Wednesday, June 6, 2012

Belleplain, Early June.

Tarkiln Pond: a very pretty location as well as productive for all sorts of flora and fauna. Located along the northern border of Cape May County in Belleplain State Forest.

Veggin' the edge. Botanizing the blacktop… A large percentage of roadside plants are non-native, but they are numerous and beautiful. (And fearless leader Mike Crewe knows them all. As he should--for him, they are natives!)

Forget flowers; this onion (your everyday oniongrass, the non-native common wild onion) just clones more baby onions that will simply drop off and, hopefully, take root. (Mike has dubbed it the "Rasta Onion"… Walks with Mike are always amusing as well as educational.)

Deptford pink. A non-native but very lovely little flower.

Tony really gets into this birds and bugs and botany stuff…

It might be some species of tiger moth caterpillar. As thorough as my huge (nearly 2 inch thick) caterpillar guide is, it has a photo of a near-identical cat titled "Agreeable Tiger Moth" but with little info beyond that.

I'm not even going to try for an id on this "inchworm" (more like inch-and-a-half worm) but a closer look by Mike at a haphazardly nibbled bush along the roadside turned up the culprit and it cooperated for its portrait.

Where's a Peterson's Eastern Moths Guide when you need one???

Nearly the smallest example of its order (damselflies), a Fragile Forktail. It's little more than an inch long in real life--the inchworm was considerably bigger.

American Lady. She looks large in this photo, but she was actually a very small representative of her species.

American Copper. This is as wee a little butterfly as it appears.

Much to my surprise, I'm very quickly falling in love with waterlilies… (With Photoshop's "Ink Outline" filter this time.)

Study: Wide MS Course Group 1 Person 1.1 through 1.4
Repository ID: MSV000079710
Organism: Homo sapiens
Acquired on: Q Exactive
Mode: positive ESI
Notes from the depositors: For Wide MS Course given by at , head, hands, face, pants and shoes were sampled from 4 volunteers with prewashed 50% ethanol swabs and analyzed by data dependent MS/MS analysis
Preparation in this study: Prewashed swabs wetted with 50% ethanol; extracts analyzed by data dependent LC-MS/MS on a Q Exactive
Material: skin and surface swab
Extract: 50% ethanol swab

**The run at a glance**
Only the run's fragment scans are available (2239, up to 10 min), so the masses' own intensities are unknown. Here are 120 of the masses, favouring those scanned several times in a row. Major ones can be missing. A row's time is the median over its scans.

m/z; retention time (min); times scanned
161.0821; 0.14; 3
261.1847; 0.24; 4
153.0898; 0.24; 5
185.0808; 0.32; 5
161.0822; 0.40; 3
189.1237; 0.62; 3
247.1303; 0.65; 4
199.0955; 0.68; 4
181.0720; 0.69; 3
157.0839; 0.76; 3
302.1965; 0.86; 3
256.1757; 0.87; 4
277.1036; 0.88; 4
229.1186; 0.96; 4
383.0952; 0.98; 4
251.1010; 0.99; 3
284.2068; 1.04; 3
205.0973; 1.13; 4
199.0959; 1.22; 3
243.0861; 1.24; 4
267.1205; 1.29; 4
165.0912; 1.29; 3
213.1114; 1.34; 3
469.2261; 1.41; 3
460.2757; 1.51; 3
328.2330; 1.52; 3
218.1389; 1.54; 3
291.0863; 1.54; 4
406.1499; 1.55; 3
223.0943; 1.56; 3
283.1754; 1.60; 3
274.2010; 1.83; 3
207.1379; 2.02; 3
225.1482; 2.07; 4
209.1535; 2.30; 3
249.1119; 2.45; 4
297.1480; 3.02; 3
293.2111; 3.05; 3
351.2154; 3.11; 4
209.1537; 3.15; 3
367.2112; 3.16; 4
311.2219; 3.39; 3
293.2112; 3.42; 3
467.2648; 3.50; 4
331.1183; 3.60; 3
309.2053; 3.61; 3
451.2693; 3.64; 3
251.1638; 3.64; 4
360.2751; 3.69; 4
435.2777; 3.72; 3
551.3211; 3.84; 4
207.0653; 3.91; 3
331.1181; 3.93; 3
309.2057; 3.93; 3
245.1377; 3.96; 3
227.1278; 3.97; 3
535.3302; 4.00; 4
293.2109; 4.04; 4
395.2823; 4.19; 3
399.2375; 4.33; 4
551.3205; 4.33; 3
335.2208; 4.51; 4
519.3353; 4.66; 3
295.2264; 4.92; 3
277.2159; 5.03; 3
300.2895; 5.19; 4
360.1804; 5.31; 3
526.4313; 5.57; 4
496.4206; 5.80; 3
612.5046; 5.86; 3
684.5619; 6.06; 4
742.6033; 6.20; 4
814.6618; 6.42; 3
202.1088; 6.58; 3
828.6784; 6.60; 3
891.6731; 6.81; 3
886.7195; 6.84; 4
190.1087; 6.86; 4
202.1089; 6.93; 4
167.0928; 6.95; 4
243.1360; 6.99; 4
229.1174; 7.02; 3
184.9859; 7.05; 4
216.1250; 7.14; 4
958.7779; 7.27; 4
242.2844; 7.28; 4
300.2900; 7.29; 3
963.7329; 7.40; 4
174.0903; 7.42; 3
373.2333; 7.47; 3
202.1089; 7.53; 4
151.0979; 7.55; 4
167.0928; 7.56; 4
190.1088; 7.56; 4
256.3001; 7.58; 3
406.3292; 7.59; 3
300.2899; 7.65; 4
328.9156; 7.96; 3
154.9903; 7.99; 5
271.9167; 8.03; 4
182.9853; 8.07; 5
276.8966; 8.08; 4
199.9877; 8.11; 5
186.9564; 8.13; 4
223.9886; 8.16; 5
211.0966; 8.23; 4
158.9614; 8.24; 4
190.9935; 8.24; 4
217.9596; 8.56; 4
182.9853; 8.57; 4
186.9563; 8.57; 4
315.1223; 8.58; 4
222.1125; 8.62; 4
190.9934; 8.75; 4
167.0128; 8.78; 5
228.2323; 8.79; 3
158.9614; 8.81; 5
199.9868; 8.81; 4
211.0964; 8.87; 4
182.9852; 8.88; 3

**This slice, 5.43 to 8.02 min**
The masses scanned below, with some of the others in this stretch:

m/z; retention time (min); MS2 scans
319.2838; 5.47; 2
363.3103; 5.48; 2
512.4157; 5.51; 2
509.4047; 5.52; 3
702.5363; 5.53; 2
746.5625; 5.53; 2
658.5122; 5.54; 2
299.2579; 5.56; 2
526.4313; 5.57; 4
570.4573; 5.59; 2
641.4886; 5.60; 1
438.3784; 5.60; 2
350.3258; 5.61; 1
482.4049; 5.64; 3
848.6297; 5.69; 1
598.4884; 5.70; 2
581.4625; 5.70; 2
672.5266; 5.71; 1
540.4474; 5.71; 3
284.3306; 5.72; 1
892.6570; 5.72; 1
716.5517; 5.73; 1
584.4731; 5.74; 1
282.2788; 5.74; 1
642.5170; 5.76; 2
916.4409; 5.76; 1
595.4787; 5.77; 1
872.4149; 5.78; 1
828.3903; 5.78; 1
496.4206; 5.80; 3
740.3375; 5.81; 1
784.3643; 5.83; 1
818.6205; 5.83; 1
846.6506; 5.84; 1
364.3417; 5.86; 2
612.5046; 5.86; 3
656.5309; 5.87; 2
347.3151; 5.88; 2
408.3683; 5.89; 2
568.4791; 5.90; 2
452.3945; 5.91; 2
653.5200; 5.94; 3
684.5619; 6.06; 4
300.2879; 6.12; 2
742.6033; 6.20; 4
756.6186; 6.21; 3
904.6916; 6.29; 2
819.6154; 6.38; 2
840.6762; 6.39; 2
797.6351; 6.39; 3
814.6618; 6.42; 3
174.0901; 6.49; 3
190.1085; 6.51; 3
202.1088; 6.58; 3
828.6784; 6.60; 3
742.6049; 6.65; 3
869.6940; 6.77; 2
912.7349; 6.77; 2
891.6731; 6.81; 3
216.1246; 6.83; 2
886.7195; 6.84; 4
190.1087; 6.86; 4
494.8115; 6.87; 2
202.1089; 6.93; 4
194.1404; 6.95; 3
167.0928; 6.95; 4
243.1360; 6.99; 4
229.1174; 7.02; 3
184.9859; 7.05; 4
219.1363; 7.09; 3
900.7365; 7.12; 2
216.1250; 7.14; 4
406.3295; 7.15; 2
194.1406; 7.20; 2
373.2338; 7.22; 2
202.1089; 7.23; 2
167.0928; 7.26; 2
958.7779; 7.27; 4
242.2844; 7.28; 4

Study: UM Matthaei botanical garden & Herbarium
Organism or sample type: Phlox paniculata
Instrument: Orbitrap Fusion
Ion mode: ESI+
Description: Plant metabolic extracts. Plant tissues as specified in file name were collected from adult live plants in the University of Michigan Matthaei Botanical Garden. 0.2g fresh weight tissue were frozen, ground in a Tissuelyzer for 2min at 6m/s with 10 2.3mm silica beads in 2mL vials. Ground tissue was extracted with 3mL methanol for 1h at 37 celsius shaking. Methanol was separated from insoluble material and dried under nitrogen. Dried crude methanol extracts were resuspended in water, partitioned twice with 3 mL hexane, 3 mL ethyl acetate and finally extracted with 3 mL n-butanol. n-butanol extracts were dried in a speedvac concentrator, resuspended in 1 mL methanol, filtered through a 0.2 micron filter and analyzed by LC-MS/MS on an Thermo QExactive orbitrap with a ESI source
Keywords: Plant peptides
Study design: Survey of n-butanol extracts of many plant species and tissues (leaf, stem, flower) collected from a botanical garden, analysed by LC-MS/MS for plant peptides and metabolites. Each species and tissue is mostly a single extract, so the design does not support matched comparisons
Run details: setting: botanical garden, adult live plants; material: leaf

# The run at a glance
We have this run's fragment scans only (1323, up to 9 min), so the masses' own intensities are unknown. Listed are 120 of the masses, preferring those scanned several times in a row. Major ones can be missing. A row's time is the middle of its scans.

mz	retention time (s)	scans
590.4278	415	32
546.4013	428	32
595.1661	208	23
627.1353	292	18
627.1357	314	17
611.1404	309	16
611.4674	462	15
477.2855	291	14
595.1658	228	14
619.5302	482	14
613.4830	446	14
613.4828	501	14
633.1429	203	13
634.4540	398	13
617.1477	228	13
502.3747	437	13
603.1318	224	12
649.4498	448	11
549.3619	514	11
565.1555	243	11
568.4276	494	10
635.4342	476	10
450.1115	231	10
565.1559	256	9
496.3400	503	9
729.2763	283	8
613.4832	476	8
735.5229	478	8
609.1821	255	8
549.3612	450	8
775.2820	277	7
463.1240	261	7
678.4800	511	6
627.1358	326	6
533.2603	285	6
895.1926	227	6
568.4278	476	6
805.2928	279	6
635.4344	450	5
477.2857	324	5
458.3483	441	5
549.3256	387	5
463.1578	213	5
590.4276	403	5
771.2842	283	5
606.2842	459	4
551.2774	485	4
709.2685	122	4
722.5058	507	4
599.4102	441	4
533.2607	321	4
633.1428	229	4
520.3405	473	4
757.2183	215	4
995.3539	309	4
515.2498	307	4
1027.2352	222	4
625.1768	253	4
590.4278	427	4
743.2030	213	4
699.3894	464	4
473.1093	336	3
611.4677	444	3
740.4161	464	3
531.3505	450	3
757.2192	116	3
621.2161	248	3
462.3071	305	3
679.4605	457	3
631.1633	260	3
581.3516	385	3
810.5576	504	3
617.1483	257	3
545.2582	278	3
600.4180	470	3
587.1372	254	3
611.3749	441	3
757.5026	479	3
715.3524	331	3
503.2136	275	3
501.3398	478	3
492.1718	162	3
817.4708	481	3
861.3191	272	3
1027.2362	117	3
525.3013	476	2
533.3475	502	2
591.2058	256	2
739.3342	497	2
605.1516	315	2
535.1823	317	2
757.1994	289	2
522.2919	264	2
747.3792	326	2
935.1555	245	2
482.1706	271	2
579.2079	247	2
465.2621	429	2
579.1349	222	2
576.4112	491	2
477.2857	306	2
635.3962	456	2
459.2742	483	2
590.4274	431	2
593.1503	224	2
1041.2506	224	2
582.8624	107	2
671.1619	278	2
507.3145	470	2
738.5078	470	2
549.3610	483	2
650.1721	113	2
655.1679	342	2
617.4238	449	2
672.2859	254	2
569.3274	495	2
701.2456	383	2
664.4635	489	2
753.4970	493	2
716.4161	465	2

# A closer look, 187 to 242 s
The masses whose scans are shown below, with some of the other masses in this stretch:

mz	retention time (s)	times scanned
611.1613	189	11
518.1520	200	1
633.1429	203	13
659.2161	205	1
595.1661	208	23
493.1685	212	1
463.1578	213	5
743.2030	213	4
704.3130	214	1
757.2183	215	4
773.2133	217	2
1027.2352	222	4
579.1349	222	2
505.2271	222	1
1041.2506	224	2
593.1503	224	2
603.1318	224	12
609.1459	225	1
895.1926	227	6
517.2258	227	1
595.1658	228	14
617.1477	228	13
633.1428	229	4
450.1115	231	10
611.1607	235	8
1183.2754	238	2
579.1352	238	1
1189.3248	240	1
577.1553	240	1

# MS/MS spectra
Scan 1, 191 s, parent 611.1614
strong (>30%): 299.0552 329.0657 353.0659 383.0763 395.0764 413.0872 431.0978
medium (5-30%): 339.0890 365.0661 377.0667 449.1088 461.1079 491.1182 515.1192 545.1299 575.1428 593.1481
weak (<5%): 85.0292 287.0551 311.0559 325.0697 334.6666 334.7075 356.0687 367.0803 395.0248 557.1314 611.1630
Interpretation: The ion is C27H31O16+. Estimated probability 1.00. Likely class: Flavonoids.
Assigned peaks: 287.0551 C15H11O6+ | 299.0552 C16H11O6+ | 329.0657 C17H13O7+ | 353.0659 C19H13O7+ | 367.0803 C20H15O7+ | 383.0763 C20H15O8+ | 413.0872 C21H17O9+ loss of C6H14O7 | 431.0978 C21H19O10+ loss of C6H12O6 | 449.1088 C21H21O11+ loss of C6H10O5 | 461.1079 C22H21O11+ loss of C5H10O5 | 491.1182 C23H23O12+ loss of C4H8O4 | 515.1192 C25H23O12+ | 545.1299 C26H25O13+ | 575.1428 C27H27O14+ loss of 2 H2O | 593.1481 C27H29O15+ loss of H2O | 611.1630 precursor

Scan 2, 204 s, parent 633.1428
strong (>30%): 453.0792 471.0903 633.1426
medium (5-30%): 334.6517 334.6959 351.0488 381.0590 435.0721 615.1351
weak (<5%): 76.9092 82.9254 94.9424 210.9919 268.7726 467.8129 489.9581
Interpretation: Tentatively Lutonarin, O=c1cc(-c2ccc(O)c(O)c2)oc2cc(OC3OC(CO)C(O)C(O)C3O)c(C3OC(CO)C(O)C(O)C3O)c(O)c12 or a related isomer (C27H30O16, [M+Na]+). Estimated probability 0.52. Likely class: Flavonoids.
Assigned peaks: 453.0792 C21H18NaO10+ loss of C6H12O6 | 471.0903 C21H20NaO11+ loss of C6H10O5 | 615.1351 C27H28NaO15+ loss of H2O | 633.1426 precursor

This web's maker was nowhere to be found. Some orb weavers are more nocturnal than not, so she may have been hiding under the sluice. With my vertigo, I certainly was not going to lean over to look for her, guard rail or no guard rail.

Wow! Blue and violet together on a damselfly; my favorite colors on a favorite critter. ("Variable Dancer"--who comes up with these names?!)

A quite striking female Spangled Skimmer. (Note that dragonflies hold their wings out flat, for the most part. Damselflies hold their wings over their backs, for the most part. There are always exceptions.)

And a more subtle but just as striking female Ebony Jewelwing.

This male Sparkling Jewelwing is even more impressive a creature. A rather appropriate name, too, as these particular damselflies (there were four males flitting about in the sun alongside the Tuckahoe River) were so iridescent that they really did appear to sparkle!

What trip leaders do after a walk while waiting for sandwiches at a local custard-stand-type eatery. It appeared to be some kind of football (not soccer--Mike is a Brit) crossed with volleyball…

(Sparkling Jewelwing male again)